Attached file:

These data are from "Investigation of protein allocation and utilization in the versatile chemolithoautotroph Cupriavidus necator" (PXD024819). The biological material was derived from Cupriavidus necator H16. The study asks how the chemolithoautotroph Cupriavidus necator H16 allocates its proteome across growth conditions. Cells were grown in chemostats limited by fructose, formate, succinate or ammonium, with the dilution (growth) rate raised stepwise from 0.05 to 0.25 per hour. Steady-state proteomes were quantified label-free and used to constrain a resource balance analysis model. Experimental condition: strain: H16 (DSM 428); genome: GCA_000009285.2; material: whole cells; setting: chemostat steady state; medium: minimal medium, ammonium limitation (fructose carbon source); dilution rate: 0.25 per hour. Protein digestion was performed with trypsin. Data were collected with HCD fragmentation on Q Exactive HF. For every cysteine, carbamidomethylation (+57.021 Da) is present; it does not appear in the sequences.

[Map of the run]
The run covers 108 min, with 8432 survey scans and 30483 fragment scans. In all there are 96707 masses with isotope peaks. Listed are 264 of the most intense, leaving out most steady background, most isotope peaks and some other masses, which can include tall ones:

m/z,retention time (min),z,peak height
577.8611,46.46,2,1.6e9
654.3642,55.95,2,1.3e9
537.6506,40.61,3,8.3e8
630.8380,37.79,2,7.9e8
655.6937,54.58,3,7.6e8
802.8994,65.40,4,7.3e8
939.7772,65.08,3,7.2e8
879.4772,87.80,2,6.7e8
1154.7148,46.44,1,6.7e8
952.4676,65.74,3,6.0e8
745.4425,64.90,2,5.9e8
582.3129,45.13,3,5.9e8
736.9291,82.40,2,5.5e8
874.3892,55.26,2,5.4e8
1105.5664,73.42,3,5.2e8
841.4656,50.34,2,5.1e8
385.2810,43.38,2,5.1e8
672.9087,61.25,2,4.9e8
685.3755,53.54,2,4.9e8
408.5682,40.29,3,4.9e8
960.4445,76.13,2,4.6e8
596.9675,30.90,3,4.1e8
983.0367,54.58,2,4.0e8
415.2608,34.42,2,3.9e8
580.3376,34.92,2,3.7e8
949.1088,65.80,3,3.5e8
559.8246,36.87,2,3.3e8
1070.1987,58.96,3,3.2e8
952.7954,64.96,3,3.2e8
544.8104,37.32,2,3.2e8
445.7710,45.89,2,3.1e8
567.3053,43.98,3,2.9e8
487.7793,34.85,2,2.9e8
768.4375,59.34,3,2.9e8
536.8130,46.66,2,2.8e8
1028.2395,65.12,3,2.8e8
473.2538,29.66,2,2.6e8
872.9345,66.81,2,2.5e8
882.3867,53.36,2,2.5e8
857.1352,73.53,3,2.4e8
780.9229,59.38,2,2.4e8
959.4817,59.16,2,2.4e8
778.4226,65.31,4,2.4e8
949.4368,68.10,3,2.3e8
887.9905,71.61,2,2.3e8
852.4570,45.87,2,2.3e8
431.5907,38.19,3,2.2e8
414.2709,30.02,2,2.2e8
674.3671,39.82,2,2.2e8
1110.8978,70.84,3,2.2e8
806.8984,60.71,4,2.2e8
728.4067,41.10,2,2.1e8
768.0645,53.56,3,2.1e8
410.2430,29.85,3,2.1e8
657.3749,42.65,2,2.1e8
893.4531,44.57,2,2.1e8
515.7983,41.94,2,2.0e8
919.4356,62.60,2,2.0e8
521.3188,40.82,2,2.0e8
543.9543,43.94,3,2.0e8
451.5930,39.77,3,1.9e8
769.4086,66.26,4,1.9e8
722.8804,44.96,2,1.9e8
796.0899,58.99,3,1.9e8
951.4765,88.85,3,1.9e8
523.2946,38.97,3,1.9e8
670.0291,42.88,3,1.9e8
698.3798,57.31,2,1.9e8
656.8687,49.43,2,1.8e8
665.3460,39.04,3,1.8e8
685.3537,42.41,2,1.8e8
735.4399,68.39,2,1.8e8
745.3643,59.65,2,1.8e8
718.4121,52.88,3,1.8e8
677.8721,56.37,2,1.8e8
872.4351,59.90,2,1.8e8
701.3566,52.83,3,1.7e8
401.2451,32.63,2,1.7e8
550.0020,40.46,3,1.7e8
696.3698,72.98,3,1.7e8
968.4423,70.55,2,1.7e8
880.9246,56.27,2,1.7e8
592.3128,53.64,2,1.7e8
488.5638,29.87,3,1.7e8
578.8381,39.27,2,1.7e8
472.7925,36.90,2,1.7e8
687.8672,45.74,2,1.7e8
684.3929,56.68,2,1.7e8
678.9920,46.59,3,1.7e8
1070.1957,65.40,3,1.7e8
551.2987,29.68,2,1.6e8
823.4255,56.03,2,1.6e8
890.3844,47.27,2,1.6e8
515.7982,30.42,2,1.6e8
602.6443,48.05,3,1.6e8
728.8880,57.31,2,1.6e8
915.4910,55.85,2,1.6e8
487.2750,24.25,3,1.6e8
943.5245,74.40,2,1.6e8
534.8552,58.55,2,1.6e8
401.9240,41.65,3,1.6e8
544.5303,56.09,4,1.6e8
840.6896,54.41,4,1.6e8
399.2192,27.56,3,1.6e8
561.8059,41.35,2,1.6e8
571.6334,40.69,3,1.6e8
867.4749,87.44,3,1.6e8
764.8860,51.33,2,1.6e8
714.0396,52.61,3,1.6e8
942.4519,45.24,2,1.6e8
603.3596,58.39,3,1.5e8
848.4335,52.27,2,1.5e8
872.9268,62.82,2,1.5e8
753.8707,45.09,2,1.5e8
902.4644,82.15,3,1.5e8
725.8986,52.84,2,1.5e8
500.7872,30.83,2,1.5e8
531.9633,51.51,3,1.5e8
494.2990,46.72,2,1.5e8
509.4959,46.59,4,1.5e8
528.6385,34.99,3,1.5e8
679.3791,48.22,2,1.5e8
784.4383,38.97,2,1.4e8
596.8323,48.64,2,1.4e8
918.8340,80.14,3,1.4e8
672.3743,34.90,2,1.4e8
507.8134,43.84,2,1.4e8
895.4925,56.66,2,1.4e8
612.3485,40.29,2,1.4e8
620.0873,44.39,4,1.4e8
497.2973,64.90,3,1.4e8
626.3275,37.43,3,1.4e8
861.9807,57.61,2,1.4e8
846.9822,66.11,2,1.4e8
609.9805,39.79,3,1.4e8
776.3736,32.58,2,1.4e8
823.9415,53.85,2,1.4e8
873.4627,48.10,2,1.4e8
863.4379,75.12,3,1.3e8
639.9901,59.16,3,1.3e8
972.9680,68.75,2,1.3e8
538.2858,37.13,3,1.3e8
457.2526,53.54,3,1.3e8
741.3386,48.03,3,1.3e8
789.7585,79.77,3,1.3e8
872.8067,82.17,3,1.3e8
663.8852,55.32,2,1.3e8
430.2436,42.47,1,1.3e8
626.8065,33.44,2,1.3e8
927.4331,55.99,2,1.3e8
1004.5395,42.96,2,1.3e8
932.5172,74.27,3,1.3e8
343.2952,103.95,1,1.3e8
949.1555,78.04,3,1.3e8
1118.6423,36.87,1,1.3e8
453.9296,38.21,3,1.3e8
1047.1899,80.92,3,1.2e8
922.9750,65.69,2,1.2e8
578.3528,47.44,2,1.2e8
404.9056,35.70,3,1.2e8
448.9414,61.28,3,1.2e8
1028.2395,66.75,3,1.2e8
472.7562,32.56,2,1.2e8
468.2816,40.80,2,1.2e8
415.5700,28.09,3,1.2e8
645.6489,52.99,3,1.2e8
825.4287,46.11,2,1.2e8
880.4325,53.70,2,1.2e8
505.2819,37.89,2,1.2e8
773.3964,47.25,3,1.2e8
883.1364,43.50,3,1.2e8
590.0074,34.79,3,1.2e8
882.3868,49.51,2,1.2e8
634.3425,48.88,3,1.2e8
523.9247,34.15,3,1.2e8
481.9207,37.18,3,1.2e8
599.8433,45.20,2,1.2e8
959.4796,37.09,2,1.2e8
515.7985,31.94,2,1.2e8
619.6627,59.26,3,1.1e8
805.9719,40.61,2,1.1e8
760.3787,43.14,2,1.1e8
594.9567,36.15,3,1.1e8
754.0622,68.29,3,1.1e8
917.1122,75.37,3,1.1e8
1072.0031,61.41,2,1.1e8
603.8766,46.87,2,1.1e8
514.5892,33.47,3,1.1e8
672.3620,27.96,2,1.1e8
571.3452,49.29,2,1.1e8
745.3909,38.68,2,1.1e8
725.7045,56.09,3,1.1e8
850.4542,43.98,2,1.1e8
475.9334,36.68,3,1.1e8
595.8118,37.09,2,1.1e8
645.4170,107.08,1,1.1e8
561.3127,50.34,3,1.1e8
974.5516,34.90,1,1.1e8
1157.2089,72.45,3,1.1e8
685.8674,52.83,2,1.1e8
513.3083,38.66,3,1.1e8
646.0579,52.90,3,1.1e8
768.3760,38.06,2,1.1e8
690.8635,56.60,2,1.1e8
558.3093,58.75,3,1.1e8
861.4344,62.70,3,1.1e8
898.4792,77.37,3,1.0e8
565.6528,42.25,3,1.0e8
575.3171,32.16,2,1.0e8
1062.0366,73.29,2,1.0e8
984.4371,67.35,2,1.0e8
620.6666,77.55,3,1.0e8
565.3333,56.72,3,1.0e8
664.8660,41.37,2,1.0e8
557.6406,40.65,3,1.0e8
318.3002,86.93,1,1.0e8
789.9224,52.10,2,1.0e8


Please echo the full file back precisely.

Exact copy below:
These data are from "Investigation of protein allocation and utilization in the versatile chemolithoautotroph Cupriavidus necator" (PXD024819). The biological material was derived from Cupriavidus necator H16. The study asks how the chemolithoautotroph Cupriavidus necator H16 allocates its proteome across growth conditions. Cells were grown in chemostats limited by fructose, formate, succinate or ammonium, with the dilution (growth) rate raised stepwise from 0.05 to 0.25 per hour. Steady-state proteomes were quantified label-free and used to constrain a resource balance analysis model. Experimental condition: strain: H16 (DSM 428); genome: GCA_000009285.2; material: whole cells; setting: chemostat steady state; medium: minimal medium, ammonium limitation (fructose carbon source); dilution rate: 0.25 per hour. Protein digestion was performed with trypsin. Data were collected with HCD fragmentation on Q Exactive HF. For every cysteine, carbamidomethylation (+57.021 Da) is present; it does not appear in the sequences.

[Map of the run]
The run covers 108 min, with 8432 survey scans and 30483 fragment scans. In all there are 96707 masses with isotope peaks. Listed are 264 of the most intense, leaving out most steady background, most isotope peaks and some other masses, which can include tall ones:

m/z,retention time (min),z,peak height
577.8611,46.46,2,1.6e9
654.3642,55.95,2,1.3e9
537.6506,40.61,3,8.3e8
630.8380,37.79,2,7.9e8
655.6937,54.58,3,7.6e8
802.8994,65.40,4,7.3e8
939.7772,65.08,3,7.2e8
879.4772,87.80,2,6.7e8
1154.7148,46.44,1,6.7e8
952.4676,65.74,3,6.0e8
745.4425,64.90,2,5.9e8
582.3129,45.13,3,5.9e8
736.9291,82.40,2,5.5e8
874.3892,55.26,2,5.4e8
1105.5664,73.42,3,5.2e8
841.4656,50.34,2,5.1e8
385.2810,43.38,2,5.1e8
672.9087,61.25,2,4.9e8
685.3755,53.54,2,4.9e8
408.5682,40.29,3,4.9e8
960.4445,76.13,2,4.6e8
596.9675,30.90,3,4.1e8
983.0367,54.58,2,4.0e8
415.2608,34.42,2,3.9e8
580.3376,34.92,2,3.7e8
949.1088,65.80,3,3.5e8
559.8246,36.87,2,3.3e8
1070.1987,58.96,3,3.2e8
952.7954,64.96,3,3.2e8
544.8104,37.32,2,3.2e8
445.7710,45.89,2,3.1e8
567.3053,43.98,3,2.9e8
487.7793,34.85,2,2.9e8
768.4375,59.34,3,2.9e8
536.8130,46.66,2,2.8e8
1028.2395,65.12,3,2.8e8
473.2538,29.66,2,2.6e8
872.9345,66.81,2,2.5e8
882.3867,53.36,2,2.5e8
857.1352,73.53,3,2.4e8
780.9229,59.38,2,2.4e8
959.4817,59.16,2,2.4e8
778.4226,65.31,4,2.4e8
949.4368,68.10,3,2.3e8
887.9905,71.61,2,2.3e8
852.4570,45.87,2,2.3e8
431.5907,38.19,3,2.2e8
414.2709,30.02,2,2.2e8
674.3671,39.82,2,2.2e8
1110.8978,70.84,3,2.2e8
806.8984,60.71,4,2.2e8
728.4067,41.10,2,2.1e8
768.0645,53.56,3,2.1e8
410.2430,29.85,3,2.1e8
657.3749,42.65,2,2.1e8
893.4531,44.57,2,2.1e8
515.7983,41.94,2,2.0e8
919.4356,62.60,2,2.0e8
521.3188,40.82,2,2.0e8
543.9543,43.94,3,2.0e8
451.5930,39.77,3,1.9e8
769.4086,66.26,4,1.9e8
722.8804,44.96,2,1.9e8
796.0899,58.99,3,1.9e8
951.4765,88.85,3,1.9e8
523.2946,38.97,3,1.9e8
670.0291,42.88,3,1.9e8
698.3798,57.31,2,1.9e8
656.8687,49.43,2,1.8e8
665.3460,39.04,3,1.8e8
685.3537,42.41,2,1.8e8
735.4399,68.39,2,1.8e8
745.3643,59.65,2,1.8e8
718.4121,52.88,3,1.8e8
677.8721,56.37,2,1.8e8
872.4351,59.90,2,1.8e8
701.3566,52.83,3,1.7e8
401.2451,32.63,2,1.7e8
550.0020,40.46,3,1.7e8
696.3698,72.98,3,1.7e8
968.4423,70.55,2,1.7e8
880.9246,56.27,2,1.7e8
592.3128,53.64,2,1.7e8
488.5638,29.87,3,1.7e8
578.8381,39.27,2,1.7e8
472.7925,36.90,2,1.7e8
687.8672,45.74,2,1.7e8
684.3929,56.68,2,1.7e8
678.9920,46.59,3,1.7e8
1070.1957,65.40,3,1.7e8
551.2987,29.68,2,1.6e8
823.4255,56.03,2,1.6e8
890.3844,47.27,2,1.6e8
515.7982,30.42,2,1.6e8
602.6443,48.05,3,1.6e8
728.8880,57.31,2,1.6e8
915.4910,55.85,2,1.6e8
487.2750,24.25,3,1.6e8
943.5245,74.40,2,1.6e8
534.8552,58.55,2,1.6e8
401.9240,41.65,3,1.6e8
544.5303,56.09,4,1.6e8
840.6896,54.41,4,1.6e8
399.2192,27.56,3,1.6e8
561.8059,41.35,2,1.6e8
571.6334,40.69,3,1.6e8
867.4749,87.44,3,1.6e8
764.8860,51.33,2,1.6e8
714.0396,52.61,3,1.6e8
942.4519,45.24,2,1.6e8
603.3596,58.39,3,1.5e8
848.4335,52.27,2,1.5e8
872.9268,62.82,2,1.5e8
753.8707,45.09,2,1.5e8
902.4644,82.15,3,1.5e8
725.8986,52.84,2,1.5e8
500.7872,30.83,2,1.5e8
531.9633,51.51,3,1.5e8
494.2990,46.72,2,1.5e8
509.4959,46.59,4,1.5e8
528.6385,34.99,3,1.5e8
679.3791,48.22,2,1.5e8
784.4383,38.97,2,1.4e8
596.8323,48.64,2,1.4e8
918.8340,80.14,3,1.4e8
672.3743,34.90,2,1.4e8
507.8134,43.84,2,1.4e8
895.4925,56.66,2,1.4e8
612.3485,40.29,2,1.4e8
620.0873,44.39,4,1.4e8
497.2973,64.90,3,1.4e8
626.3275,37.43,3,1.4e8
861.9807,57.61,2,1.4e8
846.9822,66.11,2,1.4e8
609.9805,39.79,3,1.4e8
776.3736,32.58,2,1.4e8
823.9415,53.85,2,1.4e8
873.4627,48.10,2,1.4e8
863.4379,75.12,3,1.3e8
639.9901,59.16,3,1.3e8
972.9680,68.75,2,1.3e8
538.2858,37.13,3,1.3e8
457.2526,53.54,3,1.3e8
741.3386,48.03,3,1.3e8
789.7585,79.77,3,1.3e8
872.8067,82.17,3,1.3e8
663.8852,55.32,2,1.3e8
430.2436,42.47,1,1.3e8
626.8065,33.44,2,1.3e8
927.4331,55.99,2,1.3e8
1004.5395,42.96,2,1.3e8
932.5172,74.27,3,1.3e8
343.2952,103.95,1,1.3e8
949.1555,78.04,3,1.3e8
1118.6423,36.87,1,1.3e8
453.9296,38.21,3,1.3e8
1047.1899,80.92,3,1.2e8
922.9750,65.69,2,1.2e8
578.3528,47.44,2,1.2e8
404.9056,35.70,3,1.2e8
448.9414,61.28,3,1.2e8
1028.2395,66.75,3,1.2e8
472.7562,32.56,2,1.2e8
468.2816,40.80,2,1.2e8
415.5700,28.09,3,1.2e8
645.6489,52.99,3,1.2e8
825.4287,46.11,2,1.2e8
880.4325,53.70,2,1.2e8
505.2819,37.89,2,1.2e8
773.3964,47.25,3,1.2e8
883.1364,43.50,3,1.2e8
590.0074,34.79,3,1.2e8
882.3868,49.51,2,1.2e8
634.3425,48.88,3,1.2e8
523.9247,34.15,3,1.2e8
481.9207,37.18,3,1.2e8
599.8433,45.20,2,1.2e8
959.4796,37.09,2,1.2e8
515.7985,31.94,2,1.2e8
619.6627,59.26,3,1.1e8
805.9719,40.61,2,1.1e8
760.3787,43.14,2,1.1e8
594.9567,36.15,3,1.1e8
754.0622,68.29,3,1.1e8
917.1122,75.37,3,1.1e8
1072.0031,61.41,2,1.1e8
603.8766,46.87,2,1.1e8
514.5892,33.47,3,1.1e8
672.3620,27.96,2,1.1e8
571.3452,49.29,2,1.1e8
745.3909,38.68,2,1.1e8
725.7045,56.09,3,1.1e8
850.4542,43.98,2,1.1e8
475.9334,36.68,3,1.1e8
595.8118,37.09,2,1.1e8
645.4170,107.08,1,1.1e8
561.3127,50.34,3,1.1e8
974.5516,34.90,1,1.1e8
1157.2089,72.45,3,1.1e8
685.8674,52.83,2,1.1e8
513.3083,38.66,3,1.1e8
646.0579,52.90,3,1.1e8
768.3760,38.06,2,1.1e8
690.8635,56.60,2,1.1e8
558.3093,58.75,3,1.1e8
861.4344,62.70,3,1.1e8
898.4792,77.37,3,1.0e8
565.6528,42.25,3,1.0e8
575.3171,32.16,2,1.0e8
1062.0366,73.29,2,1.0e8
984.4371,67.35,2,1.0e8
620.6666,77.55,3,1.0e8
565.3333,56.72,3,1.0e8
664.8660,41.37,2,1.0e8
557.6406,40.65,3,1.0e8
318.3002,86.93,1,1.0e8
789.9224,52.10,2,1.0e8